For what its worth, I have a '72 Mako 22' that originally had a OMC 150 on her and was re-powered (before I got her) to a '87 Suzuki 150 that had some fuel starvation issues. My adopted motto now is "2 old motors is better than 1 old motors" and acquired 2 '86 Yamaha 115s from Pete (on this board ... or at least use to be) and have mounted them on the back of the boat. My concern is that the boat sits a little low in the water now, but I have not redone the floor yet and am pretty sure that I have wet insulation. That project is due when I get my new garage built, hopefully by the end of the summer. My original sea trials were good though and the boat got up on plane easily and cruise with near perfect control.
              72\' Mako 22\'[br]NoNeck, VA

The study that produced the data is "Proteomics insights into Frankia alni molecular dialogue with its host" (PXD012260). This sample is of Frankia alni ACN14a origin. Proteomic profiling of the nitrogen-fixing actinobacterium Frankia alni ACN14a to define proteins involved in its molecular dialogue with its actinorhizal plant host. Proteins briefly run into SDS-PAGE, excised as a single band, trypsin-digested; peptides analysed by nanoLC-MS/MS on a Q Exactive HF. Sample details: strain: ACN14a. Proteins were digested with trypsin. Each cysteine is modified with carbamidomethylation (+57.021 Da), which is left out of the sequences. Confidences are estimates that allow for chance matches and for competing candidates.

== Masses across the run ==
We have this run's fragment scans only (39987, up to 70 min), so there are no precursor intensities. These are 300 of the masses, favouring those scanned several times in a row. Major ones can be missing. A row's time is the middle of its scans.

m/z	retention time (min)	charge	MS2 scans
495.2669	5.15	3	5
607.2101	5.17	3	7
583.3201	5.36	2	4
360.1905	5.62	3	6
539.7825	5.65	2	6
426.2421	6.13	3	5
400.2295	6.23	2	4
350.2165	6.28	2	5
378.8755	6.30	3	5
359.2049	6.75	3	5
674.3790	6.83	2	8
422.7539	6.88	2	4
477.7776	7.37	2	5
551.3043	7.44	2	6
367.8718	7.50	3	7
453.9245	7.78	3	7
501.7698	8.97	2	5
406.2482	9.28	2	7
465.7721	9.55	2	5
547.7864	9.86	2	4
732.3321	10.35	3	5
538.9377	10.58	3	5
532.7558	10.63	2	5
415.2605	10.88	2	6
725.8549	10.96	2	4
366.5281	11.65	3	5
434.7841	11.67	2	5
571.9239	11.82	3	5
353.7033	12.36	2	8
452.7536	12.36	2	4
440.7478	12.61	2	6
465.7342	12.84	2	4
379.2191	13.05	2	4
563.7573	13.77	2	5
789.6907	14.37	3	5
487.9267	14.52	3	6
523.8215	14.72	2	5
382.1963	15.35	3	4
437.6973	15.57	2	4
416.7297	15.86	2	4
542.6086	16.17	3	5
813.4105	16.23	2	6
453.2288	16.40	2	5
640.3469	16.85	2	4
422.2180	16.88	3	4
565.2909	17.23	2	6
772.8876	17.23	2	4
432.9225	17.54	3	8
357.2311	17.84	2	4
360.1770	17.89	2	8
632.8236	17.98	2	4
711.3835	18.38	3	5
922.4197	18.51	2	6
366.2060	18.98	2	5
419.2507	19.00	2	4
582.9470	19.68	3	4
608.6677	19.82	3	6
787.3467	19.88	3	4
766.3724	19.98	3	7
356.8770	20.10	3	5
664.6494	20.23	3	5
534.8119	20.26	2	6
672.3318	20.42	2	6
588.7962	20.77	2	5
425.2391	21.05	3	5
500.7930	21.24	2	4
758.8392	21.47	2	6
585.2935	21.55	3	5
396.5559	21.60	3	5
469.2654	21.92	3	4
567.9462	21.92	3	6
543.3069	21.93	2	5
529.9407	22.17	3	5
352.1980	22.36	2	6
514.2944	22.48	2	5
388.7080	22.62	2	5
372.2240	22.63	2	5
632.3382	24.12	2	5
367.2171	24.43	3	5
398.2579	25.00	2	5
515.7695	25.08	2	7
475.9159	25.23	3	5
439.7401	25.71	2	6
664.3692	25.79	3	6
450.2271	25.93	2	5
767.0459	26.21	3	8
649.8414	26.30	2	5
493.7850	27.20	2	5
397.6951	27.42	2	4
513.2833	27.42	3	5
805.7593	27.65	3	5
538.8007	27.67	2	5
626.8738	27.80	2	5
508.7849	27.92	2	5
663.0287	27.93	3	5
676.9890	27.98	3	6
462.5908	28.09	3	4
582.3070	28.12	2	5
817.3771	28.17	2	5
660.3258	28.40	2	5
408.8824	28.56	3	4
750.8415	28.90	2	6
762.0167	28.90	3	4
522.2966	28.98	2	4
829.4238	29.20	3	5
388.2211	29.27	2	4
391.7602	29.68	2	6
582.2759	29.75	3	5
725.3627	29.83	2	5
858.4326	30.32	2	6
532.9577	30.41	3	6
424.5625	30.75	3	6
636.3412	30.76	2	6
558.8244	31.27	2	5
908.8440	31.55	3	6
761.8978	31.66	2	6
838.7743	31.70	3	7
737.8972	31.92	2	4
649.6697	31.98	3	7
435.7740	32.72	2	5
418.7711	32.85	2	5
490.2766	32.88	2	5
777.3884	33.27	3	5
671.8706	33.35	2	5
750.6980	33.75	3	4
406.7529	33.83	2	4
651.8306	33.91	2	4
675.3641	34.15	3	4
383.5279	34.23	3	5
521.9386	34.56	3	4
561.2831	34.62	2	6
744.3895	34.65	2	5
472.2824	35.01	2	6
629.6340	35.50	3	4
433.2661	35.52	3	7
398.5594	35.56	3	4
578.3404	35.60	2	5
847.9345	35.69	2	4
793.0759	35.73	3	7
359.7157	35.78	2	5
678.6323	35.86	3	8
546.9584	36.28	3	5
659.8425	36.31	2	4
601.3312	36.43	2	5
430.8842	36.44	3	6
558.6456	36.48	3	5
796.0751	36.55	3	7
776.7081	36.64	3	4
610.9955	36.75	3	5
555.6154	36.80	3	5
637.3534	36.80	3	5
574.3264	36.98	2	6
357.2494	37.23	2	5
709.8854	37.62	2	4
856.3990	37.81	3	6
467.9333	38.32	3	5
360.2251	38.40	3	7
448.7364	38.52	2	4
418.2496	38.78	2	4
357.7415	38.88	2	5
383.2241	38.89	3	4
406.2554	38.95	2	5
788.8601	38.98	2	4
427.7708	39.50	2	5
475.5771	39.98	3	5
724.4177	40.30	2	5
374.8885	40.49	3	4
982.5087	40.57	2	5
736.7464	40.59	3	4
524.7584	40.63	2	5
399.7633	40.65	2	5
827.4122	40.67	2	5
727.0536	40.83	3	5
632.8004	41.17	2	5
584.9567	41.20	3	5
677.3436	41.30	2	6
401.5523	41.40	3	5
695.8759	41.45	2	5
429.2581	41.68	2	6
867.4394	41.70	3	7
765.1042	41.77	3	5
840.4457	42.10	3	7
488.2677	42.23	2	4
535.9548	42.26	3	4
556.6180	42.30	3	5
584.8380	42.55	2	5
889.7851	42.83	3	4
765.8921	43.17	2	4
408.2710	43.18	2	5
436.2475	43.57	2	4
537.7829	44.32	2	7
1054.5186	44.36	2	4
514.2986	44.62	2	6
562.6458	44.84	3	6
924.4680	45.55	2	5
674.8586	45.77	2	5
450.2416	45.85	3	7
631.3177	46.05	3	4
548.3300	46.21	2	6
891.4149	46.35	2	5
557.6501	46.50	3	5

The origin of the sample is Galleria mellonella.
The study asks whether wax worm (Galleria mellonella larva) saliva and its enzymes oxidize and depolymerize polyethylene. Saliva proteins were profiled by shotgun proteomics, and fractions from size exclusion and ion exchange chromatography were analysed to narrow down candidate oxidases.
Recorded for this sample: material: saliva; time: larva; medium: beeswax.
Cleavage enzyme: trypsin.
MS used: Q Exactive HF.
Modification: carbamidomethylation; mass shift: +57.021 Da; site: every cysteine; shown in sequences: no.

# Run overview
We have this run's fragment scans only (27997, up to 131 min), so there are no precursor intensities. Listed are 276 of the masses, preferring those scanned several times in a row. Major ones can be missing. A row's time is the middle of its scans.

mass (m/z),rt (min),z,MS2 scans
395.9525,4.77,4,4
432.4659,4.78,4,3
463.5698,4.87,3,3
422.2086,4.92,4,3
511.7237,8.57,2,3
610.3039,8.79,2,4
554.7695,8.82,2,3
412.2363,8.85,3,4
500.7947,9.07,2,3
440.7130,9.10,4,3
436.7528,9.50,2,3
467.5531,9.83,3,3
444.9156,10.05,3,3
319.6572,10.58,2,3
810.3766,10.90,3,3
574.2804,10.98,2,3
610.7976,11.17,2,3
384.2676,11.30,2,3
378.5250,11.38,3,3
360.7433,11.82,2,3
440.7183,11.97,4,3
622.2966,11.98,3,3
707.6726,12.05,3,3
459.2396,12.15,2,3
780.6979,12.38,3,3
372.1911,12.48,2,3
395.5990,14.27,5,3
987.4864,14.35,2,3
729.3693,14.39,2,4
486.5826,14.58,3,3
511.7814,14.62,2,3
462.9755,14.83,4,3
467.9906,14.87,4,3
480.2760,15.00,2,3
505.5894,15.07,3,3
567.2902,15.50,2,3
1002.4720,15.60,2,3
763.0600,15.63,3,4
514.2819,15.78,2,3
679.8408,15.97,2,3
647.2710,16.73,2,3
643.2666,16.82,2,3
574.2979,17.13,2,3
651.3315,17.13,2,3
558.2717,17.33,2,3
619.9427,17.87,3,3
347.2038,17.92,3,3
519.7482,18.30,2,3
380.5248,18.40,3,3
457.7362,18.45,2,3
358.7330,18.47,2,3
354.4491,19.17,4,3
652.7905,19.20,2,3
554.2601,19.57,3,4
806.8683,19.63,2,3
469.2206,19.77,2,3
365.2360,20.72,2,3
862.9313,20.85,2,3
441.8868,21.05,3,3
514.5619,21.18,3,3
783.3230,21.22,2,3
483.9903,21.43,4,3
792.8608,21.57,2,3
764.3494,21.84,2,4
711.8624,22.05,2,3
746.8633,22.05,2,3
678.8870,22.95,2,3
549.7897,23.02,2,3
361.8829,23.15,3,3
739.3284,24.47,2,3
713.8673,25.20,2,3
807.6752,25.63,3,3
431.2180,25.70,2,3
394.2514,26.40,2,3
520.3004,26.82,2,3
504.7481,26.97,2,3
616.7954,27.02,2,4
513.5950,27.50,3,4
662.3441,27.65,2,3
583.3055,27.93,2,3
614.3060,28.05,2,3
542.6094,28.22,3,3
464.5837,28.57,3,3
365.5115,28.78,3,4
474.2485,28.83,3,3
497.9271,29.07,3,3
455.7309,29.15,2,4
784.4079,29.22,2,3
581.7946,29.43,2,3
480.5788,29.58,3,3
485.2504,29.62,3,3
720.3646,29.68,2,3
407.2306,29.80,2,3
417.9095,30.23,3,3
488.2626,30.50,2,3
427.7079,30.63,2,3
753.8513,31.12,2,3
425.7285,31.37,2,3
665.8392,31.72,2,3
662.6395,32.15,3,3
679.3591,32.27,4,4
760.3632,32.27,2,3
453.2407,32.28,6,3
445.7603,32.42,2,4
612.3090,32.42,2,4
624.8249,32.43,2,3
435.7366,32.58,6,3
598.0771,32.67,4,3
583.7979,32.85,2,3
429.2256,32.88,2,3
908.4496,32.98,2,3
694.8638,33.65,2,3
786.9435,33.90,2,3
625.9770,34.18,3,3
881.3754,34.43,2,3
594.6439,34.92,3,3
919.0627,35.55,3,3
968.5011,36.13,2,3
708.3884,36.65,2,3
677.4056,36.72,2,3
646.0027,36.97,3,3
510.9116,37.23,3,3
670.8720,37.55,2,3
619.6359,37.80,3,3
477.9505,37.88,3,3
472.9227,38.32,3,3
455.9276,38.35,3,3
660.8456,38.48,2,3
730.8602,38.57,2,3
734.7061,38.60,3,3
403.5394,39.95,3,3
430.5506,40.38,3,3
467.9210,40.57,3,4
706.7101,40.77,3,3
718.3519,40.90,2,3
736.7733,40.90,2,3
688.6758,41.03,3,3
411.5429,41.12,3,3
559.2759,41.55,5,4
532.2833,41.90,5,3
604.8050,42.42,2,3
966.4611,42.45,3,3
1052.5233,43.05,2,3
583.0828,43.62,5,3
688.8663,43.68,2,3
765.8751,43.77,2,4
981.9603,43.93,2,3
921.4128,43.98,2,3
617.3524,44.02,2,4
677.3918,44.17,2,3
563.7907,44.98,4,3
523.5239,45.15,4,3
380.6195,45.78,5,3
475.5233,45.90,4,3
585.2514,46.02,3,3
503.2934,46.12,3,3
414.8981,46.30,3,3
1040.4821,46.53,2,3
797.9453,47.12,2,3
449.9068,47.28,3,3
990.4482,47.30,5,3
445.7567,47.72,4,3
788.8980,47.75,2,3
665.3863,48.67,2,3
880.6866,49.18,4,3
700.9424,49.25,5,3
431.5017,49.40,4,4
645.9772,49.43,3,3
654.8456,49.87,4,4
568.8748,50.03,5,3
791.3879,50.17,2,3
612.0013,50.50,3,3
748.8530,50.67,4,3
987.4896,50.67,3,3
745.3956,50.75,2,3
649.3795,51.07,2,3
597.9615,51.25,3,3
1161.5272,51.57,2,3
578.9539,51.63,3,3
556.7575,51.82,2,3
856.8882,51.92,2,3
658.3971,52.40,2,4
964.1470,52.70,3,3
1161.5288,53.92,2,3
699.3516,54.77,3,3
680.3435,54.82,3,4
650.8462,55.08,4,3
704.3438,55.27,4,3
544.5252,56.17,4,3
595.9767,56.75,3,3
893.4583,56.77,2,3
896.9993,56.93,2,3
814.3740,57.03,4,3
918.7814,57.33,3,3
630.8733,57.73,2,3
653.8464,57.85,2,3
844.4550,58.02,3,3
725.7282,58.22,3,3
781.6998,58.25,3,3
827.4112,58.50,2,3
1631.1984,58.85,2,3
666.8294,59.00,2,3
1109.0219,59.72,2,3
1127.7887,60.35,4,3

Comment


              • #8
                I own a 1973 22 footer. I freshened up, repainted, and hung a low hour 1978 Evinrude 235 that I got from a fresh water lake boat on the back. It is near dead on 400lbs. That 235 (pre early 80s shaft hp) is likely more like 200 prop hp. The boat is very lightly rigged. Two group 24 batteries aft in the hull, a light aluminum fortress anchor fwd, no T-top, factory concole and modest leaning post. The bottom is painted with Aquaguard over a 4 layer sanded epoxy barrier coat, its prety smooth for a painted bottom. With an OMC Renegade 17 pitch 4 blade prop, she leaps onto plane and maxes out at 48 mph (gps) @5700rpm with about half tank of fuel. With the Viper 19 pitch 3 blade, a small trade in launch for a small gain in top end.